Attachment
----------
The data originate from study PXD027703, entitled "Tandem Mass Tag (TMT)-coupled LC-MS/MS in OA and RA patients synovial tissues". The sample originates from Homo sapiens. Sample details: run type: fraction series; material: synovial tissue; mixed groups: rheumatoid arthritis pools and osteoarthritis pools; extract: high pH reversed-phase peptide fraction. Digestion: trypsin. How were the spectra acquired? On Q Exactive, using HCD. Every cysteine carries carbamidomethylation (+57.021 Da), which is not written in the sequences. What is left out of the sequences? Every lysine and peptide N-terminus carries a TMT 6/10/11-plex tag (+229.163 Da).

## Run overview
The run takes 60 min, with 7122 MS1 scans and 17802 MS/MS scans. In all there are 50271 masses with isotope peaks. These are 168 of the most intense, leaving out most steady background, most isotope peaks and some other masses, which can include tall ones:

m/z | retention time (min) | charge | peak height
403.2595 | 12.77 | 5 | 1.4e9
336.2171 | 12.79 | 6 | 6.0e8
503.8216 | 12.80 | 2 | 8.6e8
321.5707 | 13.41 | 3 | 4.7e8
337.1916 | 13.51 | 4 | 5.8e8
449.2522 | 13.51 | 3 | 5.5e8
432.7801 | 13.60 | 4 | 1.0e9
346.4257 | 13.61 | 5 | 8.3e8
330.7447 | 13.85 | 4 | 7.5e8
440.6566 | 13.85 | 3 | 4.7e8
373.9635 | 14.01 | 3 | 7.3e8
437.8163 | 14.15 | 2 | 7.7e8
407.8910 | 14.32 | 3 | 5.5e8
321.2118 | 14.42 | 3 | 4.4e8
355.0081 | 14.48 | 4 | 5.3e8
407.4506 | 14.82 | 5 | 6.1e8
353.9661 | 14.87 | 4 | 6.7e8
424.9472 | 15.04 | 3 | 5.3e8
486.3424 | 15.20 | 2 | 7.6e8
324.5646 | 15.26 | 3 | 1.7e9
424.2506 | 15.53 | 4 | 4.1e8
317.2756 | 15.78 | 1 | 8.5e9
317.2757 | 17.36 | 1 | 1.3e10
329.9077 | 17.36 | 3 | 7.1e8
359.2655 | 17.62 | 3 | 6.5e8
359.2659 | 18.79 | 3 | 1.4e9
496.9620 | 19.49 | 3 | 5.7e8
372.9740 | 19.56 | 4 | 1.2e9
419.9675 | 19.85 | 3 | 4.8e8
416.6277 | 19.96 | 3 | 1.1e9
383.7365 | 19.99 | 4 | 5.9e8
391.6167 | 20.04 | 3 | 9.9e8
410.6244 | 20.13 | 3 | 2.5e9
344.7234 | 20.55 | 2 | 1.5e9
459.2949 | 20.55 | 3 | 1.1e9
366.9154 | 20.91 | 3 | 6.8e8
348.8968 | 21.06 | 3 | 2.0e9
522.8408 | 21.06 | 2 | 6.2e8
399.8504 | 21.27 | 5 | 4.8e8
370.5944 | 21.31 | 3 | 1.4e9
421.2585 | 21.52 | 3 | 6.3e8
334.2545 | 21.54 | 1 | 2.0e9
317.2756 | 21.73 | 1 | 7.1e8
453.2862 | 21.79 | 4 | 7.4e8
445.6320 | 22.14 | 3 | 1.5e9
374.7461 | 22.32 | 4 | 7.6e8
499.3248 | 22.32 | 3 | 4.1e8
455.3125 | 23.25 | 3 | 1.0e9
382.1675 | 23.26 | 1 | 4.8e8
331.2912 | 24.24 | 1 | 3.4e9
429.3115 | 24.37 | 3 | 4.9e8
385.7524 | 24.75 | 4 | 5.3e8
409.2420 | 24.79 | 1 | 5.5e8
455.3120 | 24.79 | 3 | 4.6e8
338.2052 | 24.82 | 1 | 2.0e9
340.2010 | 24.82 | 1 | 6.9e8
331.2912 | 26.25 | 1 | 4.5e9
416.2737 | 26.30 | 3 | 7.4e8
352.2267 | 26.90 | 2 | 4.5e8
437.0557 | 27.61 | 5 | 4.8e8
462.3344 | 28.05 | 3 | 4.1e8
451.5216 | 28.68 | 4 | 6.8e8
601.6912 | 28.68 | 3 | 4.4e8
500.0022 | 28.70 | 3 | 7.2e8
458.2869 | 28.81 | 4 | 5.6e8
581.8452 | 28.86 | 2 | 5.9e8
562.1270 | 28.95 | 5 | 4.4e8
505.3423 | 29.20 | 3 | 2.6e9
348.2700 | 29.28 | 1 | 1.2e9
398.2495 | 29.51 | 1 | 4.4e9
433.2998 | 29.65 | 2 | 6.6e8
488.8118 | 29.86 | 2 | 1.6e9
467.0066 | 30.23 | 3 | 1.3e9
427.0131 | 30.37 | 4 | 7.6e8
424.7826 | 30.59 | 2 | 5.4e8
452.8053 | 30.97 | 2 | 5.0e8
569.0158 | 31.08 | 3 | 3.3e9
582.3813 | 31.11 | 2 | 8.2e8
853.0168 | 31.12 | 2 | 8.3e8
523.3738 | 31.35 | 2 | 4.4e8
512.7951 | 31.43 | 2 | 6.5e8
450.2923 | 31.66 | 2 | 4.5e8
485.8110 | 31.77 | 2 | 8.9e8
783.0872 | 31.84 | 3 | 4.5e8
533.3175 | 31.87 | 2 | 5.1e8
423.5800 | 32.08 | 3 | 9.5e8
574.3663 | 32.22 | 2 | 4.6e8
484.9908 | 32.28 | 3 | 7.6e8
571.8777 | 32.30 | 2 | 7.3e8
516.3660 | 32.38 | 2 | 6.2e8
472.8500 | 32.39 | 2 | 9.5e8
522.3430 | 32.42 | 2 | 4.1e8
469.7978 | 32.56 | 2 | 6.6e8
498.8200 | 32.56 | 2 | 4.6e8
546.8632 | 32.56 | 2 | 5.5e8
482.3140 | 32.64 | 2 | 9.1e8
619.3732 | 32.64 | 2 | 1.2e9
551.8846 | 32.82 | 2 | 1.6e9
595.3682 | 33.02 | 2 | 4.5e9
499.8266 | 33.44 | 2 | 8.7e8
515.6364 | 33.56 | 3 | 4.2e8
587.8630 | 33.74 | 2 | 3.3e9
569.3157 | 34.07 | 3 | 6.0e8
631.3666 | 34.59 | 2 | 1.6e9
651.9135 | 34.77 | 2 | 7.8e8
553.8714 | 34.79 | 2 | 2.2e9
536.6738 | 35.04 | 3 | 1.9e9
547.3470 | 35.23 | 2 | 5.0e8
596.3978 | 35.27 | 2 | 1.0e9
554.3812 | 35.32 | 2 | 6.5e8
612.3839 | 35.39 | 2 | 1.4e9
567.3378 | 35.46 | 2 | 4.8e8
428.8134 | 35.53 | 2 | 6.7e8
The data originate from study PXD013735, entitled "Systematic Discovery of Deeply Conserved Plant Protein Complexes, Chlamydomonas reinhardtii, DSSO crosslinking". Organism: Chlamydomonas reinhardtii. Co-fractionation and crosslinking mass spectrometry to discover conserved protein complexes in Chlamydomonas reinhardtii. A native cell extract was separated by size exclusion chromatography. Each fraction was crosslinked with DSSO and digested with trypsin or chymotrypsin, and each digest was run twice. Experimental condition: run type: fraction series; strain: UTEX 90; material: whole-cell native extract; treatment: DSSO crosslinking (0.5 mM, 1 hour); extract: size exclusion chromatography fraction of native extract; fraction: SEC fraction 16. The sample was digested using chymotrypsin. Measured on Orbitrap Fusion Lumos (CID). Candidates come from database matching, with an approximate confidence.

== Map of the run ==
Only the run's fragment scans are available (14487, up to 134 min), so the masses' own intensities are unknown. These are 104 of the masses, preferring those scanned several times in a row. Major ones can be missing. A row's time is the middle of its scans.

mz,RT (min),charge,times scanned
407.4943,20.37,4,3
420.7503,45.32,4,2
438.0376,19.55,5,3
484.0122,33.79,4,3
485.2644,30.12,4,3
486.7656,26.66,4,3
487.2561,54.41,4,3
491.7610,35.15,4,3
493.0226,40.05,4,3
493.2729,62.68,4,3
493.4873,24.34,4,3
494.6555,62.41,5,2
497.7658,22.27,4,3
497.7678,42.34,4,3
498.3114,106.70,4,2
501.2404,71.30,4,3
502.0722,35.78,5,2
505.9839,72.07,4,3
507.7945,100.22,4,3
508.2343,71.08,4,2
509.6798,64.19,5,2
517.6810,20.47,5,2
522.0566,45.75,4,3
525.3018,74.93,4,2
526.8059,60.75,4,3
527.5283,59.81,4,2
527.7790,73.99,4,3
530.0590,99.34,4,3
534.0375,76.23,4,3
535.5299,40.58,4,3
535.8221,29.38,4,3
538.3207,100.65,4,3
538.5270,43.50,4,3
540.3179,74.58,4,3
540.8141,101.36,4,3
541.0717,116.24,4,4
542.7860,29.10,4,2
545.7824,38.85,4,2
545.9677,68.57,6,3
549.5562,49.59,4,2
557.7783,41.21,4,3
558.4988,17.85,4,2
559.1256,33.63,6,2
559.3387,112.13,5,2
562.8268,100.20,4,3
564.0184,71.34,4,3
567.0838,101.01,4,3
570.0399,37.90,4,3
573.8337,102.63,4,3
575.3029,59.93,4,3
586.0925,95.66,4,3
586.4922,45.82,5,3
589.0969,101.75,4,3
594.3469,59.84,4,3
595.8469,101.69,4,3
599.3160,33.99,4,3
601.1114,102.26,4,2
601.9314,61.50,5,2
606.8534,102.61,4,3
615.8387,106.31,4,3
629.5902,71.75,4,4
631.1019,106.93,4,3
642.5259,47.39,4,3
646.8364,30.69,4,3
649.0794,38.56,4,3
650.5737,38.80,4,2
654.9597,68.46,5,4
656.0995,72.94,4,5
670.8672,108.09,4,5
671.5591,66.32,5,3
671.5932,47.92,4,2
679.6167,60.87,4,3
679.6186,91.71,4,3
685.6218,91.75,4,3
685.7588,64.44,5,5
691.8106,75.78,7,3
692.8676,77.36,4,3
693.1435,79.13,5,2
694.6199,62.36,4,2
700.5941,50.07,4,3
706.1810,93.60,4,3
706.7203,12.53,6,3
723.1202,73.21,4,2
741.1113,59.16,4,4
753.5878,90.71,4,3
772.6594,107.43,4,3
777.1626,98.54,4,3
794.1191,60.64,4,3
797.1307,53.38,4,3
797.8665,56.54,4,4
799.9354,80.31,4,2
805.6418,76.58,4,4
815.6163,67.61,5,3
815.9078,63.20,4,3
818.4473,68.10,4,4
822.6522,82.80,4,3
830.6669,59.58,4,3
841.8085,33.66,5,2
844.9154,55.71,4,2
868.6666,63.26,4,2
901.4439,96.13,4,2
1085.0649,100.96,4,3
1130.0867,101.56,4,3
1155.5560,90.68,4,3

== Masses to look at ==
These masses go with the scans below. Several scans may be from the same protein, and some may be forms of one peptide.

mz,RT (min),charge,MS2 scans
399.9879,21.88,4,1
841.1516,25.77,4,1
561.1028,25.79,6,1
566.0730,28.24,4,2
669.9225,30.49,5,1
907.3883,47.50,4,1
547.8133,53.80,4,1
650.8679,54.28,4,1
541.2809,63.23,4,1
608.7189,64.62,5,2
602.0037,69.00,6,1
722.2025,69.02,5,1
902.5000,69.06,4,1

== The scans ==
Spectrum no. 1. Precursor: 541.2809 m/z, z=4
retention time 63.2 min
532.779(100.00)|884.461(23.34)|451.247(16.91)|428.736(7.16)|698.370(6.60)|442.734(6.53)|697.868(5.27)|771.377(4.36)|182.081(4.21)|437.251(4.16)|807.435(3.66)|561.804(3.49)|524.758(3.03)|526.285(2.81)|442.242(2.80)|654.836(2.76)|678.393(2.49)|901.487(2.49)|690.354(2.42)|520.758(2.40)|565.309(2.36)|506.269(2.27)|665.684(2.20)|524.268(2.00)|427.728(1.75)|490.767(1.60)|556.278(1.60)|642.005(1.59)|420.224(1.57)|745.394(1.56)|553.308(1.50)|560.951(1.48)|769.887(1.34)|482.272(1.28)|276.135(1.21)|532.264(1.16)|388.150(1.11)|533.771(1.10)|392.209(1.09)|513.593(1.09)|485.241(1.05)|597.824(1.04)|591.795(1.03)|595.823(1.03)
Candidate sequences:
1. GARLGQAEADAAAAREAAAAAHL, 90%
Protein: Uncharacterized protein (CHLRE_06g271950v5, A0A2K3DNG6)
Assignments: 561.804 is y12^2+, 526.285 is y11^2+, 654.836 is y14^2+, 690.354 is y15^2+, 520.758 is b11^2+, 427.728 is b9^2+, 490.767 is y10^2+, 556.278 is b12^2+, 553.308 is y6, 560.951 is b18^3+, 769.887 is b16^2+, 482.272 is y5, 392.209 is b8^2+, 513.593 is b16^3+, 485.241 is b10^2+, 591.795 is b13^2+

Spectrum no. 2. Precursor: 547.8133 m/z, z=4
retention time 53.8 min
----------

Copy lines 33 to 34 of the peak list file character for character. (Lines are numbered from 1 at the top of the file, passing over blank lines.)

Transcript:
419.9675 | 19.85 | 3 | 4.8e8
416.6277 | 19.96 | 3 | 1.1e9